Staff knew the people they were supporting and provided a personalised service and used effective systems for gaining consent. Individual care plans, based on a full assessment of need, were in place detailing how people wished to be supported. This helped ensure that personal care was provided in a structured and consistent manner. Risk assessments were also in place to effectively identify and manage potential risks.

Where people lacked the mental capacity to make decisions the home was guided by the principles of the Mental Capacity Act 2005 (MCA) to ensure any decisions were made in the person’s best interests.

Systems were in place to effectively monitor the safety and quality of the service and to gather the views and experiences of people and their relatives. The service was flexible and responded positively to people’s changing needs and any issues or concerns raised. People and their relatives told us they were confident that any concerns they might have would be listened to, taken seriously and acted upon.

Inspection carried out on 25 April 2014

During a routine inspection

On this inspection we spoke with two people who used services and the families of five other people who used services. We spoke with staff and managers and looked at records.

Is the service safe?

Families we spoke with told us that any new staff had been introduced to their relative before they started working with them. They told us this made their relative feel secure as they would not have to open the door to someone they did not know. One person had commented on a customer survey, �You meet carers before the service starts so you are not opening your door to a stranger.� These procedures helped to ensure people were guarded against the risk of abuse.

On the day of the inspection we checked six staff recruitment files. We found evidence the provider had checked people�s identity, employment history, obtained character references and satisfied themselves of the person�s suitability for the job. The provider had also obtained relevant information from the Disclosure and Barring Service (DBS). The Disclosure and Barring Service helps employers make safer recruitment decisions and prevent unsuitable people from working with vulnerable groups, including children. It replaces the Criminal Records Bureau (CRB) and Independent Safeguarding Authority (ISA).

Four recent recruitment files showed staff did not start work until after the provider had received a satisfactory DBS check. However, we discussed two older recruitment files where staff had started their induction period before satisfactory CRB checks had been received. The manager told us they had recently changed the way they obtained DBS checks and staff now only started work after satisfactory clearance from the DBS. It is important that staff are not allowed to work before a satisfactory DBS check confirms they are suitable to work with vulnerable people.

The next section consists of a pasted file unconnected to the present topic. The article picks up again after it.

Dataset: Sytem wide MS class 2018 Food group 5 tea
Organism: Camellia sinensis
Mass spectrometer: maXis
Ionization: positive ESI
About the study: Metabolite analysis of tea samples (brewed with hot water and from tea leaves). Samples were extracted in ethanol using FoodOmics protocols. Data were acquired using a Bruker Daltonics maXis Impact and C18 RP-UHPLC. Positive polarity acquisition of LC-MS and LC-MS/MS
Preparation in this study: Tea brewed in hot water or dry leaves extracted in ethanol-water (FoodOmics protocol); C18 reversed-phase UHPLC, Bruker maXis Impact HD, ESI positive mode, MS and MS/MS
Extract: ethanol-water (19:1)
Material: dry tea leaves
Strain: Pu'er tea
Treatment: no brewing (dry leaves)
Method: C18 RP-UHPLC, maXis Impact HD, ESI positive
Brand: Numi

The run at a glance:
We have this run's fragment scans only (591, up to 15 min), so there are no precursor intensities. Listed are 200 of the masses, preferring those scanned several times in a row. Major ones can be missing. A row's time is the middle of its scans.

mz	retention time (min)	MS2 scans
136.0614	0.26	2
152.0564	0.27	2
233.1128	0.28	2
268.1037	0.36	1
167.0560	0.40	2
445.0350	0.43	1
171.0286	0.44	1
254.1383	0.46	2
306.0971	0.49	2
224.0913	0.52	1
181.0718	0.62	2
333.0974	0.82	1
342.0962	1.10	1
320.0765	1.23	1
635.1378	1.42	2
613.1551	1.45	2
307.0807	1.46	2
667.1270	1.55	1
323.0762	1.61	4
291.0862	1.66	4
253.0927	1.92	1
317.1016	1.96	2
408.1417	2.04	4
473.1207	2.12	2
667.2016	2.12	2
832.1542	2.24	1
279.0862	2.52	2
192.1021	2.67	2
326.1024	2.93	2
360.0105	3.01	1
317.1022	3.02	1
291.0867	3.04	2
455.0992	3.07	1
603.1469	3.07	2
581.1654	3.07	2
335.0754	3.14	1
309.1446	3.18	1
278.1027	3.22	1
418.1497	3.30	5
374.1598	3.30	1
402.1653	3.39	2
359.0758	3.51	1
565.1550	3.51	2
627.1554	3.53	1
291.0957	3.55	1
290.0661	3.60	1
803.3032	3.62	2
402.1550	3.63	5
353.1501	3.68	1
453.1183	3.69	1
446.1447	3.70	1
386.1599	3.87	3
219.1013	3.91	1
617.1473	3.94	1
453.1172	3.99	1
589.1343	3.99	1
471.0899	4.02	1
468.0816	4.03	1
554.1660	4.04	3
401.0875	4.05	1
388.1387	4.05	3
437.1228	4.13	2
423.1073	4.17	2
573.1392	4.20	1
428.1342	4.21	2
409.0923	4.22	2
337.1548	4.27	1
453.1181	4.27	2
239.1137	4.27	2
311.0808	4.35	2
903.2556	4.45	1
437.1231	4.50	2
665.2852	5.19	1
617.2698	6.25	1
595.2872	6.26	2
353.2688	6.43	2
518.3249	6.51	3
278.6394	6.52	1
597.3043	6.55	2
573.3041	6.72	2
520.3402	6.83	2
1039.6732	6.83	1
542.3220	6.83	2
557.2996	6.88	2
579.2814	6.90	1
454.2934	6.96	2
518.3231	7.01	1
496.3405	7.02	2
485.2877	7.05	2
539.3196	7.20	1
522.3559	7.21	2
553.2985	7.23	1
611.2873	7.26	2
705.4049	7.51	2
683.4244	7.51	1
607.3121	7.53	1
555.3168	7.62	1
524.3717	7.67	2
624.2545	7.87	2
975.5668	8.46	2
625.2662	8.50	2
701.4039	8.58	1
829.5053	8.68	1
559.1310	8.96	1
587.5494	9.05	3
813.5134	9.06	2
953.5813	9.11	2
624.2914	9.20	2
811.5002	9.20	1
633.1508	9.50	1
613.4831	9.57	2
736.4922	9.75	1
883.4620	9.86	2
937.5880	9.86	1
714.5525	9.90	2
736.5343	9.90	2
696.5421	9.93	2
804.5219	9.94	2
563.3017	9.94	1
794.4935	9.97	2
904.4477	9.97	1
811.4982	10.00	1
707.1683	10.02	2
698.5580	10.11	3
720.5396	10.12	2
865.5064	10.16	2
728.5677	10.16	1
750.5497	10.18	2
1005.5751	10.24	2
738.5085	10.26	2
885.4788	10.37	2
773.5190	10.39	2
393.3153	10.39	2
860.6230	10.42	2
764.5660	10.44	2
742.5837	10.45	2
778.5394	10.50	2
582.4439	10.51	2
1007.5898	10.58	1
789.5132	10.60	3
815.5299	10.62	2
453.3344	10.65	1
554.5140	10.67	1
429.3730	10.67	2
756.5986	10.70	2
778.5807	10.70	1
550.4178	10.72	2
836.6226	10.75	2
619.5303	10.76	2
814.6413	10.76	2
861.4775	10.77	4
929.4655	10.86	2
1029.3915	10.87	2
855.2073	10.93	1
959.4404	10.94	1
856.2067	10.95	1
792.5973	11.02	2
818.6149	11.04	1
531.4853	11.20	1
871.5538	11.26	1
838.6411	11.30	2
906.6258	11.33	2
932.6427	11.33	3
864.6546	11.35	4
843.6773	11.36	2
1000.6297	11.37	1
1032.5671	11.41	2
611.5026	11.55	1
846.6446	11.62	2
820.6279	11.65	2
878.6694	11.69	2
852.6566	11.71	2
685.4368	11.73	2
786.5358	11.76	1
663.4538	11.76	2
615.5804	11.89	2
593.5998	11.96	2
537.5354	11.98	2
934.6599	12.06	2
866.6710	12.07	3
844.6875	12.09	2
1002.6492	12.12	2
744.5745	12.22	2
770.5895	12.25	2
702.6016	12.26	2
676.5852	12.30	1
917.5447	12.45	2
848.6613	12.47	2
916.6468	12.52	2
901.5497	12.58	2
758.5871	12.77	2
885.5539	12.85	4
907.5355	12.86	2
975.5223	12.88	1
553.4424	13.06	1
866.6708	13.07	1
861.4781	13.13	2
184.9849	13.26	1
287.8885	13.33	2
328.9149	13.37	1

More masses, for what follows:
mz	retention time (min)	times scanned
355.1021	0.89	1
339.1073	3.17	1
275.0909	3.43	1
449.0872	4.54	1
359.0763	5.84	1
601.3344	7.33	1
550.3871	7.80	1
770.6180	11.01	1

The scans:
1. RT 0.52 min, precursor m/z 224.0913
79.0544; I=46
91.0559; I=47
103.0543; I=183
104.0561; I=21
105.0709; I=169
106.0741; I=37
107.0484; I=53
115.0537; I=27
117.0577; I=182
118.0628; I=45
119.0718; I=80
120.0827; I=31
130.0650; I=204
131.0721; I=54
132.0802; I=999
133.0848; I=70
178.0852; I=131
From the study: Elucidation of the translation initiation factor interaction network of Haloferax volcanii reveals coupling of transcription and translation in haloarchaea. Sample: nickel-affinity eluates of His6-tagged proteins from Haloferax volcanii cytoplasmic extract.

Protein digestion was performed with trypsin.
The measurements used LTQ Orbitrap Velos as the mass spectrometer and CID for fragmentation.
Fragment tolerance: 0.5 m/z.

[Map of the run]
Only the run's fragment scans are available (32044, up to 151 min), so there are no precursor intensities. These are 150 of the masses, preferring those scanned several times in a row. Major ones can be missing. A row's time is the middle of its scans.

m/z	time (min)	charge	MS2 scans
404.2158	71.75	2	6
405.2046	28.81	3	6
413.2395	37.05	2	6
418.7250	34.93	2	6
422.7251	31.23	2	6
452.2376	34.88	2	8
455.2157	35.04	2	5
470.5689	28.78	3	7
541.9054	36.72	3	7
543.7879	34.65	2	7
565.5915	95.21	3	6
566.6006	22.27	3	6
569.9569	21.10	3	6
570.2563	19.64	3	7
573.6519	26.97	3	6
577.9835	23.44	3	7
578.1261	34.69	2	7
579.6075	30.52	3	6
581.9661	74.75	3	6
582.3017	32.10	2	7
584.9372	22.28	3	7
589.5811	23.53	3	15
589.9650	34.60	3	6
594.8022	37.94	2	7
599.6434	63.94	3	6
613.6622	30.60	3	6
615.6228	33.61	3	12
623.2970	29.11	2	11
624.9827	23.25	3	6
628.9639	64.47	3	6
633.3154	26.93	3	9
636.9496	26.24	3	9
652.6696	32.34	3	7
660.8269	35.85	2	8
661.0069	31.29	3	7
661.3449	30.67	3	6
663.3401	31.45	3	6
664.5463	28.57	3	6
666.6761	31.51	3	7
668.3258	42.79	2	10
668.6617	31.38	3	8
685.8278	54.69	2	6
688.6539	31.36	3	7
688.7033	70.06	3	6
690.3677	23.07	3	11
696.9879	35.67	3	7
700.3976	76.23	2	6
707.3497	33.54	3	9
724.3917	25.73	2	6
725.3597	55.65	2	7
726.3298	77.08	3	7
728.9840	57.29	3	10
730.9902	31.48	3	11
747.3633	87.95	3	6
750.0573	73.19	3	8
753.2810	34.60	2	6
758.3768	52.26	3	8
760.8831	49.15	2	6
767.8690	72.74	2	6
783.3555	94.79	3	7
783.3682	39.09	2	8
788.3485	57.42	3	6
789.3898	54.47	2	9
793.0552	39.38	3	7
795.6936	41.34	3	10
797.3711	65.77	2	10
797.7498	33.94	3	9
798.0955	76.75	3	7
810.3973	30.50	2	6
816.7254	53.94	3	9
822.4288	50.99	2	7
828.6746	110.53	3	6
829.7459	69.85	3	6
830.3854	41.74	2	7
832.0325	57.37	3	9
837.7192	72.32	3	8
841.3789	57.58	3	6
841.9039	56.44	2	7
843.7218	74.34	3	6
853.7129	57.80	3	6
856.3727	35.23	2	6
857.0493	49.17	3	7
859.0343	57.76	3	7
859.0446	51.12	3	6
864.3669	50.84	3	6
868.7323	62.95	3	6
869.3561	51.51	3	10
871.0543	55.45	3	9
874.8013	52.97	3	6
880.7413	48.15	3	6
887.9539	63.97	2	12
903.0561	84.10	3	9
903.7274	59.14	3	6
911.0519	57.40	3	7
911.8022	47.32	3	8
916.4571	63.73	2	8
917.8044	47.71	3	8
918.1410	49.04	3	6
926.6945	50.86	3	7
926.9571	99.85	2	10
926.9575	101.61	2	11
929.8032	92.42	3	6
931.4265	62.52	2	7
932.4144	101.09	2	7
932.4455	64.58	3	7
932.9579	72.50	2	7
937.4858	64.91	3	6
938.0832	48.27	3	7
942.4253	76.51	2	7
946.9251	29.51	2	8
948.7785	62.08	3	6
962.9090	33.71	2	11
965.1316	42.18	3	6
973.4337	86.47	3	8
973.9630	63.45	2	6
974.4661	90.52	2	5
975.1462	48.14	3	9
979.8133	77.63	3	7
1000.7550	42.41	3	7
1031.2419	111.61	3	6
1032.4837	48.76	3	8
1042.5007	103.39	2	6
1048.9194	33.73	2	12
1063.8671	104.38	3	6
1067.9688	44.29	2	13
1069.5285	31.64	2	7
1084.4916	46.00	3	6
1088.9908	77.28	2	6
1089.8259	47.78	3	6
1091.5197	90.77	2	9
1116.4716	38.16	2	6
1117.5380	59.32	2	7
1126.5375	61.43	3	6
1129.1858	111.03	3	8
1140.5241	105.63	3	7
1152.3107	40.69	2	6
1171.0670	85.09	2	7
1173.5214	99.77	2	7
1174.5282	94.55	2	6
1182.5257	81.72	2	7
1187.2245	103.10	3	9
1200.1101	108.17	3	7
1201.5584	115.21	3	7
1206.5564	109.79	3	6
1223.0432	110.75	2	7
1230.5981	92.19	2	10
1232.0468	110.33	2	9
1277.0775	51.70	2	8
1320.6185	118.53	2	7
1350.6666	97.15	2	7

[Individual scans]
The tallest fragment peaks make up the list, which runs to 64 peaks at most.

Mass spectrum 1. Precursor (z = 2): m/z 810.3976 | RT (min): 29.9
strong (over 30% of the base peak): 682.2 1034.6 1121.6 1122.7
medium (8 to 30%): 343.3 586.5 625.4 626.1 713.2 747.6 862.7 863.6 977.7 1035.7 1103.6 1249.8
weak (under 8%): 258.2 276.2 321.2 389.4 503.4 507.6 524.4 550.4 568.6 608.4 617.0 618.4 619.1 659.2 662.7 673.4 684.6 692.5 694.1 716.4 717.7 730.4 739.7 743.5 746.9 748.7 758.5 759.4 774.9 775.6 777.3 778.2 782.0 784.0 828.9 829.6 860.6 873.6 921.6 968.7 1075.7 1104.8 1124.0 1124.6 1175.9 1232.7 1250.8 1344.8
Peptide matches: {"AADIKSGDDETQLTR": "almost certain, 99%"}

Is the service effective?

We saw that people using the service had been involved in planning their own care. We found that people had been asked what they liked and disliked. When we spoke with people using the service and families of people using the service they told us staff always asked for their choices and preferences when supporting and caring for them. One person using the service said, �Staff always make sure I�m ok with things,� another person told us, �I feel listened to.� A family member told us, �My relative doesn�t feel under any pressure and staff always check things are ok before doing them.� When we read the daily notes staff made we found that staff had recorded people�s choices for meals and activities. This meant that people using the service were asked for their consent and the provider acted in accordance with their wishes.

Is the service caring?

All of the staff we spoke with told us they had enough information to support people using the service. We found evidence of other relevant professionals involved in the assessment and care planning process. The manager showed us evidence of additional advice and training which had been arranged for staff working to support one service user with specific needs. This had included advice and guidance from speech and language therapists and physiotherapists. This meant that care was being planned to include professional advice and was being developed with the person using the service.

Is the service responsive?